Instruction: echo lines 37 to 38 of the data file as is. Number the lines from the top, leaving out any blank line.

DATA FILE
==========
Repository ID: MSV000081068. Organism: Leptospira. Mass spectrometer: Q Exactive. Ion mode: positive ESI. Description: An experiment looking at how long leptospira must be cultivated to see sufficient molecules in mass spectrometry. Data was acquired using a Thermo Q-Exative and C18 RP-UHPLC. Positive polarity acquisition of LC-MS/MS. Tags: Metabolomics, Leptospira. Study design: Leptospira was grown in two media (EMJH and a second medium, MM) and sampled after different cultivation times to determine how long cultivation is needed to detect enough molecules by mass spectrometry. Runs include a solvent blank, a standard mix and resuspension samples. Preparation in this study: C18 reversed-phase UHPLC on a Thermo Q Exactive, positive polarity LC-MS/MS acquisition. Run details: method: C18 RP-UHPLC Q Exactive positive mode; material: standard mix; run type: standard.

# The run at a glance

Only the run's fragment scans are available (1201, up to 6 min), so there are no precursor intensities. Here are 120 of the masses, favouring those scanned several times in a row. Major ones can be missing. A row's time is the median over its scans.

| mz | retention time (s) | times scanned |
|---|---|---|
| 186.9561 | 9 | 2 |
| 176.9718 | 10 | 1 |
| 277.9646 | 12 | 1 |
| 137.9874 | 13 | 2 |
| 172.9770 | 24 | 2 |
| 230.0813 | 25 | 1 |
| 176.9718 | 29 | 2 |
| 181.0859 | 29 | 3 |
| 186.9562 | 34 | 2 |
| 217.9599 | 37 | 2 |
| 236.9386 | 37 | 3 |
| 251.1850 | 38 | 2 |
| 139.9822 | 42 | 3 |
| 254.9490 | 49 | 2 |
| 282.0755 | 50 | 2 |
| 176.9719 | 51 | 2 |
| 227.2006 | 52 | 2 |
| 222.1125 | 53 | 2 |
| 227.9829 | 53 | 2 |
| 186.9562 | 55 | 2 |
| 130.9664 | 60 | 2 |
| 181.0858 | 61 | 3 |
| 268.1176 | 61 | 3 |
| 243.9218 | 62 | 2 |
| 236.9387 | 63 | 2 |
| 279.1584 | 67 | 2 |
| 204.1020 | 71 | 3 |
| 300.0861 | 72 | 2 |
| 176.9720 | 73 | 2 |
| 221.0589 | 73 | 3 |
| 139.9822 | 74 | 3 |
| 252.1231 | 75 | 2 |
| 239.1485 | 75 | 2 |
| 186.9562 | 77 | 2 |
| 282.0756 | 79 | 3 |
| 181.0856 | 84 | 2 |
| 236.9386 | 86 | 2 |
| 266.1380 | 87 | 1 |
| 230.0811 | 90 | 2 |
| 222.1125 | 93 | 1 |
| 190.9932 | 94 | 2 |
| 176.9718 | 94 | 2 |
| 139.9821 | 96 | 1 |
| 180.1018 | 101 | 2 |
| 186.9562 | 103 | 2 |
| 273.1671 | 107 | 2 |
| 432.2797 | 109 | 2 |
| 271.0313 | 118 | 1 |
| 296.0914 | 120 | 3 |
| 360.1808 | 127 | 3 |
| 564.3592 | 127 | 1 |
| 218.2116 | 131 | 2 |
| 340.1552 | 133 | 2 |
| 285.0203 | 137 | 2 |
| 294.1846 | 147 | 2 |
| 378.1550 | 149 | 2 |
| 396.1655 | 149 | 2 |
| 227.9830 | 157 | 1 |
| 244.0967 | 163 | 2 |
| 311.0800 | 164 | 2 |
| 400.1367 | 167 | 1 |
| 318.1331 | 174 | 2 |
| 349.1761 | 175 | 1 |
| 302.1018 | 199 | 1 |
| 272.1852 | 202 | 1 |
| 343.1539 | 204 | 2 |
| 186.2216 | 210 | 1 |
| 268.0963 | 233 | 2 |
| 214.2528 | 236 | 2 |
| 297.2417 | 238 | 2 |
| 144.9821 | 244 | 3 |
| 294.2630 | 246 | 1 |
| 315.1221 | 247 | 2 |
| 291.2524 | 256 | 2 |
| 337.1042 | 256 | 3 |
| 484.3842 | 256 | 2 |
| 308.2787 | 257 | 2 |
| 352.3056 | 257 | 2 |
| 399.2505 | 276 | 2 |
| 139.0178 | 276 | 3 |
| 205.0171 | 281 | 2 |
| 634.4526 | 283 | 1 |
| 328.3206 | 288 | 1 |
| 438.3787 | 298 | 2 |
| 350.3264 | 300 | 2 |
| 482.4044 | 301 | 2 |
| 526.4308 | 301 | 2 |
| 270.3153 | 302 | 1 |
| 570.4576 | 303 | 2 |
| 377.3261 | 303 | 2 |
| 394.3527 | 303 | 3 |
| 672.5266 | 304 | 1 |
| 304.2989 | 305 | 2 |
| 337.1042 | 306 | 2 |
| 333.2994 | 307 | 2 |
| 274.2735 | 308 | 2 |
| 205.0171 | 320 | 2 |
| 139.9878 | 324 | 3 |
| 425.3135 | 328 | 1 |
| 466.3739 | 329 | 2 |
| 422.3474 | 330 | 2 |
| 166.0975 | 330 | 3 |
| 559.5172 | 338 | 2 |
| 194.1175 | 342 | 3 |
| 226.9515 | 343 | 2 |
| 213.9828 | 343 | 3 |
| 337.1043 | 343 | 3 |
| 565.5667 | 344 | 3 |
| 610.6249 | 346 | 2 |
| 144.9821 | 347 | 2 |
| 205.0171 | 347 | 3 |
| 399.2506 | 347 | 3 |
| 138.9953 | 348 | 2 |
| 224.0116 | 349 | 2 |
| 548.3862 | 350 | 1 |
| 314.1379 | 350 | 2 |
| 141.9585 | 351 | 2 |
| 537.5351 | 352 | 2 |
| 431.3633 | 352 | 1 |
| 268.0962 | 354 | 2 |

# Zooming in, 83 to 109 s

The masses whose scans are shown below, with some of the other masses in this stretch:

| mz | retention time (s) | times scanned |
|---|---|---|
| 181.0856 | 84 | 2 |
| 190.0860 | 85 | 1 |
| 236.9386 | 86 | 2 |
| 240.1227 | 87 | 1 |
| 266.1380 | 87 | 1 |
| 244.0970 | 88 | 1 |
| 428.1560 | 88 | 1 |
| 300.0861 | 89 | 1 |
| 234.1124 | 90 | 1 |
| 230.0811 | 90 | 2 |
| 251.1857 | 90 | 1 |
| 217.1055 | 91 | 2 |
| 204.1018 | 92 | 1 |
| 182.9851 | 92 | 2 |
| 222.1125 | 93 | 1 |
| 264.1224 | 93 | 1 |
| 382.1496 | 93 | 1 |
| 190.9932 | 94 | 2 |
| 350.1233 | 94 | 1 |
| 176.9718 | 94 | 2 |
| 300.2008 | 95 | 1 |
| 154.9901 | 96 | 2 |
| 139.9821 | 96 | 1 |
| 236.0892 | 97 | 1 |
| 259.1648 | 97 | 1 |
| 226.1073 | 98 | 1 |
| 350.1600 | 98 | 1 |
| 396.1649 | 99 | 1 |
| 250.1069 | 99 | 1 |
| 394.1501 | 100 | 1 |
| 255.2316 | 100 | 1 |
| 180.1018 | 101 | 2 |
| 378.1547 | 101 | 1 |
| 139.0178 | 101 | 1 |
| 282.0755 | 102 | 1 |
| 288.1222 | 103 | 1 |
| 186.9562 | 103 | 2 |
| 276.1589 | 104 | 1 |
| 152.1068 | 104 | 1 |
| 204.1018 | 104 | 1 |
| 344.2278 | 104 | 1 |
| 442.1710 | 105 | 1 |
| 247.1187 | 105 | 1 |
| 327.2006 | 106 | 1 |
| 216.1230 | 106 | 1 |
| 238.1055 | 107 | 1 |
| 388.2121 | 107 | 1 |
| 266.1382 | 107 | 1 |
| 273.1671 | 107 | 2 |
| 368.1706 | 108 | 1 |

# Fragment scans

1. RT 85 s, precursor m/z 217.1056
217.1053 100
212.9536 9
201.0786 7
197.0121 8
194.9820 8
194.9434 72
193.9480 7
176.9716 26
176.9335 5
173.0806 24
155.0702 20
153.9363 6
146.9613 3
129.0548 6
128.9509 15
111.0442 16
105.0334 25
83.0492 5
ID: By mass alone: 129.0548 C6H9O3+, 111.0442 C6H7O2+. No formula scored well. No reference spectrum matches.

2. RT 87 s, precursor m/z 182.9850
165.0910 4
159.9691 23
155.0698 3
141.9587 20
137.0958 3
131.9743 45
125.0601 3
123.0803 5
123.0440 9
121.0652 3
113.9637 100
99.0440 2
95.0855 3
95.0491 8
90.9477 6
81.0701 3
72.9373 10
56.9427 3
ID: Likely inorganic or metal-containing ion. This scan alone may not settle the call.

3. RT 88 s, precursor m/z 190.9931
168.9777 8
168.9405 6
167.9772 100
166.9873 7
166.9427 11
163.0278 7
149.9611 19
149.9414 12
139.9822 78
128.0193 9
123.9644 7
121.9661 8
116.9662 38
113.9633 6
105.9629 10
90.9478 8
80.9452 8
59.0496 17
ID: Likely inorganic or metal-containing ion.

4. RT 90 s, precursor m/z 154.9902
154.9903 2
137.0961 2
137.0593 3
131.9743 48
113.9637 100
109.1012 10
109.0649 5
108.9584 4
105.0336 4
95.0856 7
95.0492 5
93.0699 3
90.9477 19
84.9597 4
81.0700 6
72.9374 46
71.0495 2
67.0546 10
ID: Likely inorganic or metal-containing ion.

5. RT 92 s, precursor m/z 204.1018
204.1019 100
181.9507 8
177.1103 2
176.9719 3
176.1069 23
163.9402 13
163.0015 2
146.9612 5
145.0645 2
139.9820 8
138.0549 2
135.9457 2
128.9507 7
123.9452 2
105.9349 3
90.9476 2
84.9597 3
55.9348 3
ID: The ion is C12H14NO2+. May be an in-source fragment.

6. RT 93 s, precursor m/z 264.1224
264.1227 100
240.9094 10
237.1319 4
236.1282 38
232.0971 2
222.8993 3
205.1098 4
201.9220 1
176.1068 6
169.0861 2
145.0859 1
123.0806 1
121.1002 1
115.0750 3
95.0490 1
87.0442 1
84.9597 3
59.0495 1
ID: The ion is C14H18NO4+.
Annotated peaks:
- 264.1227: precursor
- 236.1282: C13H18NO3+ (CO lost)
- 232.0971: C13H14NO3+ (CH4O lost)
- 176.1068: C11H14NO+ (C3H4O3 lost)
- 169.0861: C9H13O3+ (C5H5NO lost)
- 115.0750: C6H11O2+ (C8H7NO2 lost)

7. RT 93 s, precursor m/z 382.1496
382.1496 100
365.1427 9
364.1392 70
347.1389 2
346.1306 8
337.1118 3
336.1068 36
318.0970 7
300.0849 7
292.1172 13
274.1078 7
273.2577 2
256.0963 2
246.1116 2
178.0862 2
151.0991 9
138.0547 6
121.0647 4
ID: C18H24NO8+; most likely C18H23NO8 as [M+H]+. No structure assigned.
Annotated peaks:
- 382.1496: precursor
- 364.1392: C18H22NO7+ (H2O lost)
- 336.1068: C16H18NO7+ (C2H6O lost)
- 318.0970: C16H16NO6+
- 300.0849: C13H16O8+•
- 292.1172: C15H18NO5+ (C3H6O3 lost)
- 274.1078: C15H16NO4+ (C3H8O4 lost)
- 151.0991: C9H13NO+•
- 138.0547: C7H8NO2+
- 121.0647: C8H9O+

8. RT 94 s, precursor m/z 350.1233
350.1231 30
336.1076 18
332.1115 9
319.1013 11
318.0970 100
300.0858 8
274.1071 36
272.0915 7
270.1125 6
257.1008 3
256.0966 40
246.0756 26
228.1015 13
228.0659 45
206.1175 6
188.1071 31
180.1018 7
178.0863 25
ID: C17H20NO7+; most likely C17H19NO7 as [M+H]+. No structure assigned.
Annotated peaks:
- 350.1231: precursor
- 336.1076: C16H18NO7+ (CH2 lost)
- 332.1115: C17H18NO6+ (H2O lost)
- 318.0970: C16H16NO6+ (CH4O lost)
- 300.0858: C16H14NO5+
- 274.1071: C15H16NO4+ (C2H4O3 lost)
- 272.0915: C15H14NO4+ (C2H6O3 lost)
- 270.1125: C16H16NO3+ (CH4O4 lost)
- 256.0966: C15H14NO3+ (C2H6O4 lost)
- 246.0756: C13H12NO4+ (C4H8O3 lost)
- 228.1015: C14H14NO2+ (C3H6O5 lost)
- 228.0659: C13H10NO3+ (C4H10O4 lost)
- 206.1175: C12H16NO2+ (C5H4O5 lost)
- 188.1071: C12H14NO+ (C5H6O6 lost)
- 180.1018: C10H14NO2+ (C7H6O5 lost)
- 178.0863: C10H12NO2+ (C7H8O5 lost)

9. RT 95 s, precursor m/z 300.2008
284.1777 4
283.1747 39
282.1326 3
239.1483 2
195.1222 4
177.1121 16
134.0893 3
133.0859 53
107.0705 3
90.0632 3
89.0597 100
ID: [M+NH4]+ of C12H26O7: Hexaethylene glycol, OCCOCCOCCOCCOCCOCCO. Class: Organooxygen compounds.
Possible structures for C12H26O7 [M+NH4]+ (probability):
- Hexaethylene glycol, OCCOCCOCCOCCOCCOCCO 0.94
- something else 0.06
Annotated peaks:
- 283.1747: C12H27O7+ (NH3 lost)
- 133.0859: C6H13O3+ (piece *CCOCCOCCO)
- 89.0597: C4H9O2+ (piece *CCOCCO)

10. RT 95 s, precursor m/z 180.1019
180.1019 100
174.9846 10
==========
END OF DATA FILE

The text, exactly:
| 252.1231 | 75 | 2 |
| 239.1485 | 75 | 2 |